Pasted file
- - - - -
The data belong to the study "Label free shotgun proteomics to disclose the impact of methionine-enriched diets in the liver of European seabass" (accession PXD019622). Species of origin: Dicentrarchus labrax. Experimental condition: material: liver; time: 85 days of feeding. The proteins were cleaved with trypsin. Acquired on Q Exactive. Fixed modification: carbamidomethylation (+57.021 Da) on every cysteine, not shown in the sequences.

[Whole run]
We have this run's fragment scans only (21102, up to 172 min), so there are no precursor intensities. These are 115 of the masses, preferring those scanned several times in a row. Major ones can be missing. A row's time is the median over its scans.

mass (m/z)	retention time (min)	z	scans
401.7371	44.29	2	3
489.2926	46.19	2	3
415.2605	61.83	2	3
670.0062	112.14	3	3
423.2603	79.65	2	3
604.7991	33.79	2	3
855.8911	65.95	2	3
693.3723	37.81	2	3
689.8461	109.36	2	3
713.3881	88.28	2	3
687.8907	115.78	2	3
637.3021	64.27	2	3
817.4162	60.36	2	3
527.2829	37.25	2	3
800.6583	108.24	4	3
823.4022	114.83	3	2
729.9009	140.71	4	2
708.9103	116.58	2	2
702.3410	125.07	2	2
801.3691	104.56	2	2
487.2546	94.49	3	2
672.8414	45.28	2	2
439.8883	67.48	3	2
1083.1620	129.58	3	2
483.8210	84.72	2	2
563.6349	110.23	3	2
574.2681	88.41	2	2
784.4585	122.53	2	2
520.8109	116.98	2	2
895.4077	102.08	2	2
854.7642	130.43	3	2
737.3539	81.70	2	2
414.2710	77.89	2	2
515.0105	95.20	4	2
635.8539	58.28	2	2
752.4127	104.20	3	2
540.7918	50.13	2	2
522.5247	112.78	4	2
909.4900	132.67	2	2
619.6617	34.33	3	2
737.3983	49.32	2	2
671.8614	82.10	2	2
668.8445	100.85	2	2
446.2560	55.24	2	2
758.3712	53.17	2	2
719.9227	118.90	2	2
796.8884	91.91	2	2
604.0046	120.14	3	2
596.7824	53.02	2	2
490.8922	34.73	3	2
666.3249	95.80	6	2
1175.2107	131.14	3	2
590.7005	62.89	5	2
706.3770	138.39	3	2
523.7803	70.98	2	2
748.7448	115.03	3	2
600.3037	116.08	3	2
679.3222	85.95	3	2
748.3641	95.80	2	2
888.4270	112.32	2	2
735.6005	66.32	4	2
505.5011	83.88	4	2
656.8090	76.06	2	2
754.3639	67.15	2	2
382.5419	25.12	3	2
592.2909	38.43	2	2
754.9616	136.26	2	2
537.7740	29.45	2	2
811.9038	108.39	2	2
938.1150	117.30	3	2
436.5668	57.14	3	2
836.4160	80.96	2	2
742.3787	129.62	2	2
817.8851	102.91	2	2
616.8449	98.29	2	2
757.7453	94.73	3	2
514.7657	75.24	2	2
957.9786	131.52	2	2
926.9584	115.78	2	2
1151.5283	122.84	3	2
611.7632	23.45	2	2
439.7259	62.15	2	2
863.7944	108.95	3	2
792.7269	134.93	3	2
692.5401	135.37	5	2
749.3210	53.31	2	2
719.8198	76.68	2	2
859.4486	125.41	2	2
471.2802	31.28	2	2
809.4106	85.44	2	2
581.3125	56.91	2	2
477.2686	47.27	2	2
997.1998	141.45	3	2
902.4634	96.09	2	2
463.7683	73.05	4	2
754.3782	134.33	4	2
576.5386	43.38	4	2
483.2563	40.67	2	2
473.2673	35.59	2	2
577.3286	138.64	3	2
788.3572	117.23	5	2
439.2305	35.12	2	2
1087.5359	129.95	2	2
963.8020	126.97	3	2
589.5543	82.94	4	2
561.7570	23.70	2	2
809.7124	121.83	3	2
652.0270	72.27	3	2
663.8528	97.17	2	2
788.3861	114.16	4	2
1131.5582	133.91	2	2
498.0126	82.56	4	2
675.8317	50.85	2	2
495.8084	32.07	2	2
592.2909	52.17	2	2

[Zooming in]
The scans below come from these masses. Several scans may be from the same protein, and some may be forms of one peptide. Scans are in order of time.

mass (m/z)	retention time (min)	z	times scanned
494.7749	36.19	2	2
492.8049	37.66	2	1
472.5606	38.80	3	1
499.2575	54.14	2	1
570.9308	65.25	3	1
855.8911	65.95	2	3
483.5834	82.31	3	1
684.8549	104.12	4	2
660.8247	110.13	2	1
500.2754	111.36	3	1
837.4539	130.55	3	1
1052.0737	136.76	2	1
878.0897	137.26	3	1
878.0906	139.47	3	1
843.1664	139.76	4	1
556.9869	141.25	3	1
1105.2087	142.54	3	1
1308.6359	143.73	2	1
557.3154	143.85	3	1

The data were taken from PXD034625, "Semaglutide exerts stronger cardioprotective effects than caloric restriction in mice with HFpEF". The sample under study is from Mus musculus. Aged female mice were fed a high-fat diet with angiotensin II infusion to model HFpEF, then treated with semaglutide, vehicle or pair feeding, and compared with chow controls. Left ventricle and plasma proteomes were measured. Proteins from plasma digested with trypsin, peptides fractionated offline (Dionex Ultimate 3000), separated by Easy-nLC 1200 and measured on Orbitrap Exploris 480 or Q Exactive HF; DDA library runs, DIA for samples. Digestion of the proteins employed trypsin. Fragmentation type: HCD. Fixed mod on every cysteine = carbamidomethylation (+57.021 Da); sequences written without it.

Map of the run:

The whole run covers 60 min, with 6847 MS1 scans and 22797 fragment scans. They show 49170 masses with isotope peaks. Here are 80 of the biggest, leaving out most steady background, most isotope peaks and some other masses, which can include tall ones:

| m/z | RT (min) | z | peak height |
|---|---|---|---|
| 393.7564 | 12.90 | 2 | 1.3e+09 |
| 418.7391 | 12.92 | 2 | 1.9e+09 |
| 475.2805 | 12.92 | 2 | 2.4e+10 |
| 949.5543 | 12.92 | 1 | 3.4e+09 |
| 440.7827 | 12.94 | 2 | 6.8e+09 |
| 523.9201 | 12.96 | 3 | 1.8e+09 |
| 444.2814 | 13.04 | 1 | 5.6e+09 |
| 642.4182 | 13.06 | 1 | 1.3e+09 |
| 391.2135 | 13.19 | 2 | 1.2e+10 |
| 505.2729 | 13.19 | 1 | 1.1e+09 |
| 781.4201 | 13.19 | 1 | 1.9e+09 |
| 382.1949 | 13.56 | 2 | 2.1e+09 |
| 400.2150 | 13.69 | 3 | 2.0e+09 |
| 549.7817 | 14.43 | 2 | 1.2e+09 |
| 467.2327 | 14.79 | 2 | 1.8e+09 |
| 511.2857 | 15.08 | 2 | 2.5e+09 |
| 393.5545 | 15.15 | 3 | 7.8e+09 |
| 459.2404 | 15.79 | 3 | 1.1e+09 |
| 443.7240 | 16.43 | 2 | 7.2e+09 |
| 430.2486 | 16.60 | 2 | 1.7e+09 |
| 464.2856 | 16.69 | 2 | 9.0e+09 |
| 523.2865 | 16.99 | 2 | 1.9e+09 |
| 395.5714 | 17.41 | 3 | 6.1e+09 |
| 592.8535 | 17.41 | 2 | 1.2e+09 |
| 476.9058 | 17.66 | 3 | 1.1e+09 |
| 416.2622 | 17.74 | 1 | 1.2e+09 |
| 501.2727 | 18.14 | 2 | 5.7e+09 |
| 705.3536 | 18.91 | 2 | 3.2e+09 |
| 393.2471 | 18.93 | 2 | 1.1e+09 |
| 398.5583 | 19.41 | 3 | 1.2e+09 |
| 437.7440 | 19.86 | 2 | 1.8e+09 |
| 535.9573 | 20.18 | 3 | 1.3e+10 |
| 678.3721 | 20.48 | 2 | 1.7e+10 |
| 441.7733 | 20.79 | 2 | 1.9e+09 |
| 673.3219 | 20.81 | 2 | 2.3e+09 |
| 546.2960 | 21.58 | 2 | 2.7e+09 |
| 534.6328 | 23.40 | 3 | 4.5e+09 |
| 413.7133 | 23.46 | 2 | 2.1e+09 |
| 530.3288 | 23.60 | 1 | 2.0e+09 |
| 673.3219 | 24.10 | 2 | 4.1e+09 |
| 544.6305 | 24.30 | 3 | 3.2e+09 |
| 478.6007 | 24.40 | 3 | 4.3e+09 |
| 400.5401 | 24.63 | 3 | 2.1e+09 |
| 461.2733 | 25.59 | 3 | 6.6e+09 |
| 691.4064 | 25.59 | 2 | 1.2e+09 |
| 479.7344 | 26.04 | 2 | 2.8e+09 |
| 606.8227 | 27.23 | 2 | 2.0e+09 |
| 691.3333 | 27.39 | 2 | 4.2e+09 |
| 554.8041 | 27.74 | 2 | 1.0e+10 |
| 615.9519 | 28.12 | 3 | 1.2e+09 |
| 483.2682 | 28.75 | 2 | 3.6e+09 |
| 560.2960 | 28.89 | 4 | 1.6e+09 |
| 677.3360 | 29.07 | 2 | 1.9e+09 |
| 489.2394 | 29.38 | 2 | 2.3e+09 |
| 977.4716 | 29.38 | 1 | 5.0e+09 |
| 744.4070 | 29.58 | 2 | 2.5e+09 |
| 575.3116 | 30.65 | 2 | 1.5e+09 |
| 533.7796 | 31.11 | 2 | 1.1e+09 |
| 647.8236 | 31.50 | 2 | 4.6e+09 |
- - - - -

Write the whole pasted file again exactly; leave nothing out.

The data belong to the study "Label free shotgun proteomics to disclose the impact of methionine-enriched diets in the liver of European seabass" (accession PXD019622). Species of origin: Dicentrarchus labrax. Experimental condition: material: liver; time: 85 days of feeding. The proteins were cleaved with trypsin. Acquired on Q Exactive. Fixed modification: carbamidomethylation (+57.021 Da) on every cysteine, not shown in the sequences.

[Whole run]
We have this run's fragment scans only (21102, up to 172 min), so there are no precursor intensities. These are 115 of the masses, preferring those scanned several times in a row. Major ones can be missing. A row's time is the median over its scans.

mass (m/z)	retention time (min)	z	scans
401.7371	44.29	2	3
489.2926	46.19	2	3
415.2605	61.83	2	3
670.0062	112.14	3	3
423.2603	79.65	2	3
604.7991	33.79	2	3
855.8911	65.95	2	3
693.3723	37.81	2	3
689.8461	109.36	2	3
713.3881	88.28	2	3
687.8907	115.78	2	3
637.3021	64.27	2	3
817.4162	60.36	2	3
527.2829	37.25	2	3
800.6583	108.24	4	3
823.4022	114.83	3	2
729.9009	140.71	4	2
708.9103	116.58	2	2
702.3410	125.07	2	2
801.3691	104.56	2	2
487.2546	94.49	3	2
672.8414	45.28	2	2
439.8883	67.48	3	2
1083.1620	129.58	3	2
483.8210	84.72	2	2
563.6349	110.23	3	2
574.2681	88.41	2	2
784.4585	122.53	2	2
520.8109	116.98	2	2
895.4077	102.08	2	2
854.7642	130.43	3	2
737.3539	81.70	2	2
414.2710	77.89	2	2
515.0105	95.20	4	2
635.8539	58.28	2	2
752.4127	104.20	3	2
540.7918	50.13	2	2
522.5247	112.78	4	2
909.4900	132.67	2	2
619.6617	34.33	3	2
737.3983	49.32	2	2
671.8614	82.10	2	2
668.8445	100.85	2	2
446.2560	55.24	2	2
758.3712	53.17	2	2
719.9227	118.90	2	2
796.8884	91.91	2	2
604.0046	120.14	3	2
596.7824	53.02	2	2
490.8922	34.73	3	2
666.3249	95.80	6	2
1175.2107	131.14	3	2
590.7005	62.89	5	2
706.3770	138.39	3	2
523.7803	70.98	2	2
748.7448	115.03	3	2
600.3037	116.08	3	2
679.3222	85.95	3	2
748.3641	95.80	2	2
888.4270	112.32	2	2
735.6005	66.32	4	2
505.5011	83.88	4	2
656.8090	76.06	2	2
754.3639	67.15	2	2
382.5419	25.12	3	2
592.2909	38.43	2	2
754.9616	136.26	2	2
537.7740	29.45	2	2
811.9038	108.39	2	2
938.1150	117.30	3	2
436.5668	57.14	3	2
836.4160	80.96	2	2
742.3787	129.62	2	2
817.8851	102.91	2	2
616.8449	98.29	2	2
757.7453	94.73	3	2
514.7657	75.24	2	2
957.9786	131.52	2	2
926.9584	115.78	2	2
1151.5283	122.84	3	2
611.7632	23.45	2	2
439.7259	62.15	2	2
863.7944	108.95	3	2
792.7269	134.93	3	2
692.5401	135.37	5	2
749.3210	53.31	2	2
719.8198	76.68	2	2
859.4486	125.41	2	2
471.2802	31.28	2	2
809.4106	85.44	2	2
581.3125	56.91	2	2
477.2686	47.27	2	2
997.1998	141.45	3	2
902.4634	96.09	2	2
463.7683	73.05	4	2
754.3782	134.33	4	2
576.5386	43.38	4	2
483.2563	40.67	2	2
473.2673	35.59	2	2
577.3286	138.64	3	2
788.3572	117.23	5	2
439.2305	35.12	2	2
1087.5359	129.95	2	2
963.8020	126.97	3	2
589.5543	82.94	4	2
561.7570	23.70	2	2
809.7124	121.83	3	2
652.0270	72.27	3	2
663.8528	97.17	2	2
788.3861	114.16	4	2
1131.5582	133.91	2	2
498.0126	82.56	4	2
675.8317	50.85	2	2
495.8084	32.07	2	2
592.2909	52.17	2	2

[Zooming in]
The scans below come from these masses. Several scans may be from the same protein, and some may be forms of one peptide. Scans are in order of time.

mass (m/z)	retention time (min)	z	times scanned
494.7749	36.19	2	2
492.8049	37.66	2	1
472.5606	38.80	3	1
499.2575	54.14	2	1
570.9308	65.25	3	1
855.8911	65.95	2	3
483.5834	82.31	3	1
684.8549	104.12	4	2
660.8247	110.13	2	1
500.2754	111.36	3	1
837.4539	130.55	3	1
1052.0737	136.76	2	1
878.0897	137.26	3	1
878.0906	139.47	3	1
843.1664	139.76	4	1
556.9869	141.25	3	1
1105.2087	142.54	3	1
1308.6359	143.73	2	1
557.3154	143.85	3	1

The data were taken from PXD034625, "Semaglutide exerts stronger cardioprotective effects than caloric restriction in mice with HFpEF". The sample under study is from Mus musculus. Aged female mice were fed a high-fat diet with angiotensin II infusion to model HFpEF, then treated with semaglutide, vehicle or pair feeding, and compared with chow controls. Left ventricle and plasma proteomes were measured. Proteins from plasma digested with trypsin, peptides fractionated offline (Dionex Ultimate 3000), separated by Easy-nLC 1200 and measured on Orbitrap Exploris 480 or Q Exactive HF; DDA library runs, DIA for samples. Digestion of the proteins employed trypsin. Fragmentation type: HCD. Fixed mod on every cysteine = carbamidomethylation (+57.021 Da); sequences written without it.

Map of the run:

The whole run covers 60 min, with 6847 MS1 scans and 22797 fragment scans. They show 49170 masses with isotope peaks. Here are 80 of the biggest, leaving out most steady background, most isotope peaks and some other masses, which can include tall ones:

| m/z | RT (min) | z | peak height |
|---|---|---|---|
| 393.7564 | 12.90 | 2 | 1.3e+09 |
| 418.7391 | 12.92 | 2 | 1.9e+09 |
| 475.2805 | 12.92 | 2 | 2.4e+10 |
| 949.5543 | 12.92 | 1 | 3.4e+09 |
| 440.7827 | 12.94 | 2 | 6.8e+09 |
| 523.9201 | 12.96 | 3 | 1.8e+09 |
| 444.2814 | 13.04 | 1 | 5.6e+09 |
| 642.4182 | 13.06 | 1 | 1.3e+09 |
| 391.2135 | 13.19 | 2 | 1.2e+10 |
| 505.2729 | 13.19 | 1 | 1.1e+09 |
| 781.4201 | 13.19 | 1 | 1.9e+09 |
| 382.1949 | 13.56 | 2 | 2.1e+09 |
| 400.2150 | 13.69 | 3 | 2.0e+09 |
| 549.7817 | 14.43 | 2 | 1.2e+09 |
| 467.2327 | 14.79 | 2 | 1.8e+09 |
| 511.2857 | 15.08 | 2 | 2.5e+09 |
| 393.5545 | 15.15 | 3 | 7.8e+09 |
| 459.2404 | 15.79 | 3 | 1.1e+09 |
| 443.7240 | 16.43 | 2 | 7.2e+09 |
| 430.2486 | 16.60 | 2 | 1.7e+09 |
| 464.2856 | 16.69 | 2 | 9.0e+09 |
| 523.2865 | 16.99 | 2 | 1.9e+09 |
| 395.5714 | 17.41 | 3 | 6.1e+09 |
| 592.8535 | 17.41 | 2 | 1.2e+09 |
| 476.9058 | 17.66 | 3 | 1.1e+09 |
| 416.2622 | 17.74 | 1 | 1.2e+09 |
| 501.2727 | 18.14 | 2 | 5.7e+09 |
| 705.3536 | 18.91 | 2 | 3.2e+09 |
| 393.2471 | 18.93 | 2 | 1.1e+09 |
| 398.5583 | 19.41 | 3 | 1.2e+09 |
| 437.7440 | 19.86 | 2 | 1.8e+09 |
| 535.9573 | 20.18 | 3 | 1.3e+10 |
| 678.3721 | 20.48 | 2 | 1.7e+10 |
| 441.7733 | 20.79 | 2 | 1.9e+09 |
| 673.3219 | 20.81 | 2 | 2.3e+09 |
| 546.2960 | 21.58 | 2 | 2.7e+09 |
| 534.6328 | 23.40 | 3 | 4.5e+09 |
| 413.7133 | 23.46 | 2 | 2.1e+09 |
| 530.3288 | 23.60 | 1 | 2.0e+09 |
| 673.3219 | 24.10 | 2 | 4.1e+09 |
| 544.6305 | 24.30 | 3 | 3.2e+09 |
| 478.6007 | 24.40 | 3 | 4.3e+09 |
| 400.5401 | 24.63 | 3 | 2.1e+09 |
| 461.2733 | 25.59 | 3 | 6.6e+09 |
| 691.4064 | 25.59 | 2 | 1.2e+09 |
| 479.7344 | 26.04 | 2 | 2.8e+09 |
| 606.8227 | 27.23 | 2 | 2.0e+09 |
| 691.3333 | 27.39 | 2 | 4.2e+09 |
| 554.8041 | 27.74 | 2 | 1.0e+10 |
| 615.9519 | 28.12 | 3 | 1.2e+09 |
| 483.2682 | 28.75 | 2 | 3.6e+09 |
| 560.2960 | 28.89 | 4 | 1.6e+09 |
| 677.3360 | 29.07 | 2 | 1.9e+09 |
| 489.2394 | 29.38 | 2 | 2.3e+09 |
| 977.4716 | 29.38 | 1 | 5.0e+09 |
| 744.4070 | 29.58 | 2 | 2.5e+09 |
| 575.3116 | 30.65 | 2 | 1.5e+09 |
| 533.7796 | 31.11 | 2 | 1.1e+09 |
| 647.8236 | 31.50 | 2 | 4.6e+09 |